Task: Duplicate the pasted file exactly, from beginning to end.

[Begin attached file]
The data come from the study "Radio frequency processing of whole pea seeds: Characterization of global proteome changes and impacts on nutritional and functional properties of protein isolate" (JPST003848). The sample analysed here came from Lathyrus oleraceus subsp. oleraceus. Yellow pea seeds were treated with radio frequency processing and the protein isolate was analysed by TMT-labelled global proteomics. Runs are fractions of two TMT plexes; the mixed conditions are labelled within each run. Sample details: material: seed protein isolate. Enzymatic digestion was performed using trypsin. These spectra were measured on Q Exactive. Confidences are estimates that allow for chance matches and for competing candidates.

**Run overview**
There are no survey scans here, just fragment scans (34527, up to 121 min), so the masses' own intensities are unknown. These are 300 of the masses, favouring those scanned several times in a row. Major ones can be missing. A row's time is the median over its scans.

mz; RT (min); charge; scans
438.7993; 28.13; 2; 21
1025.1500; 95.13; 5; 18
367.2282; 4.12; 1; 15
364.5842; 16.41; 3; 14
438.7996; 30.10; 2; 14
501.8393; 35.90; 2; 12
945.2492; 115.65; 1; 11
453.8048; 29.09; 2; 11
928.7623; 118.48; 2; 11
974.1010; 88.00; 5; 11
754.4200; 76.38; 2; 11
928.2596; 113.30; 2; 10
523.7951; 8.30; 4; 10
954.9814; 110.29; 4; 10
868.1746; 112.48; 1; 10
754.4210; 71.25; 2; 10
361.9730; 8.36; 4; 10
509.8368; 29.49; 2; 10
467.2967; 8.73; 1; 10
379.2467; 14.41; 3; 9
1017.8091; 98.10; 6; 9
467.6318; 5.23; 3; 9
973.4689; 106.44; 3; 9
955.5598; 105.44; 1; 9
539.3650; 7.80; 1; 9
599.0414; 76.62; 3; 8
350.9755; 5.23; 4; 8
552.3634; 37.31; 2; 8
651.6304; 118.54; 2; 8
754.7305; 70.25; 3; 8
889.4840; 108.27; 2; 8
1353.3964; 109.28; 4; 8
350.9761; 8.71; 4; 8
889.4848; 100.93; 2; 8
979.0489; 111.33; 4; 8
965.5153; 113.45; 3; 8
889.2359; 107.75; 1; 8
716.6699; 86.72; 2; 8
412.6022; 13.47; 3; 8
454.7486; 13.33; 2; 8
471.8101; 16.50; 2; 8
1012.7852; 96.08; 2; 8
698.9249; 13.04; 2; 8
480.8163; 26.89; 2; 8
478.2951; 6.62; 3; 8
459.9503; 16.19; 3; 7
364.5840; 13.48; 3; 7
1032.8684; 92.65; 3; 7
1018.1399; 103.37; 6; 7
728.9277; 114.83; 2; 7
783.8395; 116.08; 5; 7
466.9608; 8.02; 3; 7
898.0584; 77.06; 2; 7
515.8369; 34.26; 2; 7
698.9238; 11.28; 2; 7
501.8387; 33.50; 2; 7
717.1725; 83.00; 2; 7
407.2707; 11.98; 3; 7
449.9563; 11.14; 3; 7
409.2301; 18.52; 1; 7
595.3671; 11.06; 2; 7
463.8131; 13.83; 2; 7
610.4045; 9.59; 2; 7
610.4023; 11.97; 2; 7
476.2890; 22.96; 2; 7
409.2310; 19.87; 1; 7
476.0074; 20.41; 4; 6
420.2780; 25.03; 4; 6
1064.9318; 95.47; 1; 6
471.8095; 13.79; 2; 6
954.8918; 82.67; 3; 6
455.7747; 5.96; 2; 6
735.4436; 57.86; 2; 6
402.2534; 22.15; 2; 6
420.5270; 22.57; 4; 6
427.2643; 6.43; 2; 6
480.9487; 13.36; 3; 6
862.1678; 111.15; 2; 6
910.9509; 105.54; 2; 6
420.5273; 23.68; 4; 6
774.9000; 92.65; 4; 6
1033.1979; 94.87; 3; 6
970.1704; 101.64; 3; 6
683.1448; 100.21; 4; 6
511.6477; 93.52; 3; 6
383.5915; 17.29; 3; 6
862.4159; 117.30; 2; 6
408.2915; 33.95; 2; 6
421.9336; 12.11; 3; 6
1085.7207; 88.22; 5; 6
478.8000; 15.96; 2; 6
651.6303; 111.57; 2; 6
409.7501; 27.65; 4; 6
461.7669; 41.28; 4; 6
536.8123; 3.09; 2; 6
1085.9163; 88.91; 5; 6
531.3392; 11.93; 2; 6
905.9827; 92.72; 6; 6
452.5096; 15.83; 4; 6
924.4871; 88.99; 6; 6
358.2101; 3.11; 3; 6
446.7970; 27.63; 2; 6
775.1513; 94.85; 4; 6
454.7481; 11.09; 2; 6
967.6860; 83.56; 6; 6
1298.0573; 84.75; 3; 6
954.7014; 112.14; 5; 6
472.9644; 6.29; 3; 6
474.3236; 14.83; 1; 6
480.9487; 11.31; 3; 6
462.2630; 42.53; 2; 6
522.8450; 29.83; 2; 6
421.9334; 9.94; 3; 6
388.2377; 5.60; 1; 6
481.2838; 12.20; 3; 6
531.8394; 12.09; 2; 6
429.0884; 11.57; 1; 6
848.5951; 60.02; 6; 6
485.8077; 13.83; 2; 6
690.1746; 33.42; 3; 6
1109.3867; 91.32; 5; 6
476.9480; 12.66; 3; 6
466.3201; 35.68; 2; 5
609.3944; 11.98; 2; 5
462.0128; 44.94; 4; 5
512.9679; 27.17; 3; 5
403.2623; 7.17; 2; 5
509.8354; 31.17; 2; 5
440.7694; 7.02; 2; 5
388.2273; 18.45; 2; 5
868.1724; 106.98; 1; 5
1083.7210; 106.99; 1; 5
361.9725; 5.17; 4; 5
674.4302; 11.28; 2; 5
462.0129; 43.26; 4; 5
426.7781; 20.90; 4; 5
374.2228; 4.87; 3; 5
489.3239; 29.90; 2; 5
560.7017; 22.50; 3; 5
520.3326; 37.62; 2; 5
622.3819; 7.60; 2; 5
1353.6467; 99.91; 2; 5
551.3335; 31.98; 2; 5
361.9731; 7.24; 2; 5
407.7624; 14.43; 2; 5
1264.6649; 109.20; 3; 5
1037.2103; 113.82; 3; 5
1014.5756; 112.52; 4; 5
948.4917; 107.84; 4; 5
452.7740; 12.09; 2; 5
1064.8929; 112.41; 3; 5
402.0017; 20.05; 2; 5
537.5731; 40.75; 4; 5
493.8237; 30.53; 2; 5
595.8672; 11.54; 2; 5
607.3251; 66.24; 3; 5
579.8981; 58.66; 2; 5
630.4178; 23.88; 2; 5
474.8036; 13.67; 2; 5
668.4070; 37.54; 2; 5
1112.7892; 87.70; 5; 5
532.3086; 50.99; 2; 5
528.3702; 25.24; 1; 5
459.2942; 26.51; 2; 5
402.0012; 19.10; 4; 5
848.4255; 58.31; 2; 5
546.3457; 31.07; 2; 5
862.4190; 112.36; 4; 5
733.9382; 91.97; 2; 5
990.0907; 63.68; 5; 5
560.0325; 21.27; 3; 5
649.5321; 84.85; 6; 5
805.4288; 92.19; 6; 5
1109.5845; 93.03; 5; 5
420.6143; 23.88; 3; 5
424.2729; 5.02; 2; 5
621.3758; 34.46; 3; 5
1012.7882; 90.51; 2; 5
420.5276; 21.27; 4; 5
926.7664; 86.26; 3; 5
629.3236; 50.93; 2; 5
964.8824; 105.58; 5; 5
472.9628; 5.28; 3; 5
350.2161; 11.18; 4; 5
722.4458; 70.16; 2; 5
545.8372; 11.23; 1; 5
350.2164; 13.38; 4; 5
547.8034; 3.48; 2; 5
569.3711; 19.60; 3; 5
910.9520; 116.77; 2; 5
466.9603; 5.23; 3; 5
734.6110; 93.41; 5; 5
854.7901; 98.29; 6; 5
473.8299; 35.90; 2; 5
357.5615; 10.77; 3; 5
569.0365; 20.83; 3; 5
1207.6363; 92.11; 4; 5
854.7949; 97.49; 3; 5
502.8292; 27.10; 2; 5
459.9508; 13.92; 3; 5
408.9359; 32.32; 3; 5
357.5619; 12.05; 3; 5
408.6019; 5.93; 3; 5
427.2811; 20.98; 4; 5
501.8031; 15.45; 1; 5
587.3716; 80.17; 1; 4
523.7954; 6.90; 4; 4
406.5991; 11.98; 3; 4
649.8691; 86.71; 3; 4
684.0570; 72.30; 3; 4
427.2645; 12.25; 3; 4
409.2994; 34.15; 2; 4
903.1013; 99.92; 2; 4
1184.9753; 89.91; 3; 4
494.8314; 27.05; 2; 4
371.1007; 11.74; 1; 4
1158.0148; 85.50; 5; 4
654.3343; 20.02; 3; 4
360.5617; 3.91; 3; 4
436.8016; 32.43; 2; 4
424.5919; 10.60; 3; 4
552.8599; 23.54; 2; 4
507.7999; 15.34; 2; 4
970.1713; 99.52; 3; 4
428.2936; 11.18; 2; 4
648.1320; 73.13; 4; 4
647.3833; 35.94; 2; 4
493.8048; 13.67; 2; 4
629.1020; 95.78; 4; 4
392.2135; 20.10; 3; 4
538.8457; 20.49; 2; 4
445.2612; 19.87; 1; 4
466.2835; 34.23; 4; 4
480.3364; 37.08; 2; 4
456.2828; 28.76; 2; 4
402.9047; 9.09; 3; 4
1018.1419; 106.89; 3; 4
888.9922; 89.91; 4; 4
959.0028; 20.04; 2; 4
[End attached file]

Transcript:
The data come from the study "Radio frequency processing of whole pea seeds: Characterization of global proteome changes and impacts on nutritional and functional properties of protein isolate" (JPST003848). The sample analysed here came from Lathyrus oleraceus subsp. oleraceus. Yellow pea seeds were treated with radio frequency processing and the protein isolate was analysed by TMT-labelled global proteomics. Runs are fractions of two TMT plexes; the mixed conditions are labelled within each run. Sample details: material: seed protein isolate. Enzymatic digestion was performed using trypsin. These spectra were measured on Q Exactive. Confidences are estimates that allow for chance matches and for competing candidates.

**Run overview**
There are no survey scans here, just fragment scans (34527, up to 121 min), so the masses' own intensities are unknown. These are 300 of the masses, favouring those scanned several times in a row. Major ones can be missing. A row's time is the median over its scans.

mz; RT (min); charge; scans
438.7993; 28.13; 2; 21
1025.1500; 95.13; 5; 18
367.2282; 4.12; 1; 15
364.5842; 16.41; 3; 14
438.7996; 30.10; 2; 14
501.8393; 35.90; 2; 12
945.2492; 115.65; 1; 11
453.8048; 29.09; 2; 11
928.7623; 118.48; 2; 11
974.1010; 88.00; 5; 11
754.4200; 76.38; 2; 11
928.2596; 113.30; 2; 10
523.7951; 8.30; 4; 10
954.9814; 110.29; 4; 10
868.1746; 112.48; 1; 10
754.4210; 71.25; 2; 10
361.9730; 8.36; 4; 10
509.8368; 29.49; 2; 10
467.2967; 8.73; 1; 10
379.2467; 14.41; 3; 9
1017.8091; 98.10; 6; 9
467.6318; 5.23; 3; 9
973.4689; 106.44; 3; 9
955.5598; 105.44; 1; 9
539.3650; 7.80; 1; 9
599.0414; 76.62; 3; 8
350.9755; 5.23; 4; 8
552.3634; 37.31; 2; 8
651.6304; 118.54; 2; 8
754.7305; 70.25; 3; 8
889.4840; 108.27; 2; 8
1353.3964; 109.28; 4; 8
350.9761; 8.71; 4; 8
889.4848; 100.93; 2; 8
979.0489; 111.33; 4; 8
965.5153; 113.45; 3; 8
889.2359; 107.75; 1; 8
716.6699; 86.72; 2; 8
412.6022; 13.47; 3; 8
454.7486; 13.33; 2; 8
471.8101; 16.50; 2; 8
1012.7852; 96.08; 2; 8
698.9249; 13.04; 2; 8
480.8163; 26.89; 2; 8
478.2951; 6.62; 3; 8
459.9503; 16.19; 3; 7
364.5840; 13.48; 3; 7
1032.8684; 92.65; 3; 7
1018.1399; 103.37; 6; 7
728.9277; 114.83; 2; 7
783.8395; 116.08; 5; 7
466.9608; 8.02; 3; 7
898.0584; 77.06; 2; 7
515.8369; 34.26; 2; 7
698.9238; 11.28; 2; 7
501.8387; 33.50; 2; 7
717.1725; 83.00; 2; 7
407.2707; 11.98; 3; 7
449.9563; 11.14; 3; 7
409.2301; 18.52; 1; 7
595.3671; 11.06; 2; 7
463.8131; 13.83; 2; 7
610.4045; 9.59; 2; 7
610.4023; 11.97; 2; 7
476.2890; 22.96; 2; 7
409.2310; 19.87; 1; 7
476.0074; 20.41; 4; 6
420.2780; 25.03; 4; 6
1064.9318; 95.47; 1; 6
471.8095; 13.79; 2; 6
954.8918; 82.67; 3; 6
455.7747; 5.96; 2; 6
735.4436; 57.86; 2; 6
402.2534; 22.15; 2; 6
420.5270; 22.57; 4; 6
427.2643; 6.43; 2; 6
480.9487; 13.36; 3; 6
862.1678; 111.15; 2; 6
910.9509; 105.54; 2; 6
420.5273; 23.68; 4; 6
774.9000; 92.65; 4; 6
1033.1979; 94.87; 3; 6
970.1704; 101.64; 3; 6
683.1448; 100.21; 4; 6
511.6477; 93.52; 3; 6
383.5915; 17.29; 3; 6
862.4159; 117.30; 2; 6
408.2915; 33.95; 2; 6
421.9336; 12.11; 3; 6
1085.7207; 88.22; 5; 6
478.8000; 15.96; 2; 6
651.6303; 111.57; 2; 6
409.7501; 27.65; 4; 6
461.7669; 41.28; 4; 6
536.8123; 3.09; 2; 6
1085.9163; 88.91; 5; 6
531.3392; 11.93; 2; 6
905.9827; 92.72; 6; 6
452.5096; 15.83; 4; 6
924.4871; 88.99; 6; 6
358.2101; 3.11; 3; 6
446.7970; 27.63; 2; 6
775.1513; 94.85; 4; 6
454.7481; 11.09; 2; 6
967.6860; 83.56; 6; 6
1298.0573; 84.75; 3; 6
954.7014; 112.14; 5; 6
472.9644; 6.29; 3; 6
474.3236; 14.83; 1; 6
480.9487; 11.31; 3; 6
462.2630; 42.53; 2; 6
522.8450; 29.83; 2; 6
421.9334; 9.94; 3; 6
388.2377; 5.60; 1; 6
481.2838; 12.20; 3; 6
531.8394; 12.09; 2; 6
429.0884; 11.57; 1; 6
848.5951; 60.02; 6; 6
485.8077; 13.83; 2; 6
690.1746; 33.42; 3; 6
1109.3867; 91.32; 5; 6
476.9480; 12.66; 3; 6
466.3201; 35.68; 2; 5
609.3944; 11.98; 2; 5
462.0128; 44.94; 4; 5
512.9679; 27.17; 3; 5
403.2623; 7.17; 2; 5
509.8354; 31.17; 2; 5
440.7694; 7.02; 2; 5
388.2273; 18.45; 2; 5
868.1724; 106.98; 1; 5
1083.7210; 106.99; 1; 5
361.9725; 5.17; 4; 5
674.4302; 11.28; 2; 5
462.0129; 43.26; 4; 5
426.7781; 20.90; 4; 5
374.2228; 4.87; 3; 5
489.3239; 29.90; 2; 5
560.7017; 22.50; 3; 5
520.3326; 37.62; 2; 5
622.3819; 7.60; 2; 5
1353.6467; 99.91; 2; 5
551.3335; 31.98; 2; 5
361.9731; 7.24; 2; 5
407.7624; 14.43; 2; 5
1264.6649; 109.20; 3; 5
1037.2103; 113.82; 3; 5
1014.5756; 112.52; 4; 5
948.4917; 107.84; 4; 5
452.7740; 12.09; 2; 5
1064.8929; 112.41; 3; 5
402.0017; 20.05; 2; 5
537.5731; 40.75; 4; 5
493.8237; 30.53; 2; 5
595.8672; 11.54; 2; 5
607.3251; 66.24; 3; 5
579.8981; 58.66; 2; 5
630.4178; 23.88; 2; 5
474.8036; 13.67; 2; 5
668.4070; 37.54; 2; 5
1112.7892; 87.70; 5; 5
532.3086; 50.99; 2; 5
528.3702; 25.24; 1; 5
459.2942; 26.51; 2; 5
402.0012; 19.10; 4; 5
848.4255; 58.31; 2; 5
546.3457; 31.07; 2; 5
862.4190; 112.36; 4; 5
733.9382; 91.97; 2; 5
990.0907; 63.68; 5; 5
560.0325; 21.27; 3; 5
649.5321; 84.85; 6; 5
805.4288; 92.19; 6; 5
1109.5845; 93.03; 5; 5
420.6143; 23.88; 3; 5
424.2729; 5.02; 2; 5
621.3758; 34.46; 3; 5
1012.7882; 90.51; 2; 5
420.5276; 21.27; 4; 5
926.7664; 86.26; 3; 5
629.3236; 50.93; 2; 5
964.8824; 105.58; 5; 5
472.9628; 5.28; 3; 5
350.2161; 11.18; 4; 5
722.4458; 70.16; 2; 5
545.8372; 11.23; 1; 5
350.2164; 13.38; 4; 5
547.8034; 3.48; 2; 5
569.3711; 19.60; 3; 5
910.9520; 116.77; 2; 5
466.9603; 5.23; 3; 5
734.6110; 93.41; 5; 5
854.7901; 98.29; 6; 5
473.8299; 35.90; 2; 5
357.5615; 10.77; 3; 5
569.0365; 20.83; 3; 5
1207.6363; 92.11; 4; 5
854.7949; 97.49; 3; 5
502.8292; 27.10; 2; 5
459.9508; 13.92; 3; 5
408.9359; 32.32; 3; 5
357.5619; 12.05; 3; 5
408.6019; 5.93; 3; 5
427.2811; 20.98; 4; 5
501.8031; 15.45; 1; 5
587.3716; 80.17; 1; 4
523.7954; 6.90; 4; 4
406.5991; 11.98; 3; 4
649.8691; 86.71; 3; 4
684.0570; 72.30; 3; 4
427.2645; 12.25; 3; 4
409.2994; 34.15; 2; 4
903.1013; 99.92; 2; 4
1184.9753; 89.91; 3; 4
494.8314; 27.05; 2; 4
371.1007; 11.74; 1; 4
1158.0148; 85.50; 5; 4
654.3343; 20.02; 3; 4
360.5617; 3.91; 3; 4
436.8016; 32.43; 2; 4
424.5919; 10.60; 3; 4
552.8599; 23.54; 2; 4
507.7999; 15.34; 2; 4
970.1713; 99.52; 3; 4
428.2936; 11.18; 2; 4
648.1320; 73.13; 4; 4
647.3833; 35.94; 2; 4
493.8048; 13.67; 2; 4
629.1020; 95.78; 4; 4
392.2135; 20.10; 3; 4
538.8457; 20.49; 2; 4
445.2612; 19.87; 1; 4
466.2835; 34.23; 4; 4
480.3364; 37.08; 2; 4
456.2828; 28.76; 2; 4
402.9047; 9.09; 3; 4
1018.1419; 106.89; 3; 4
888.9922; 89.91; 4; 4
959.0028; 20.04; 2; 4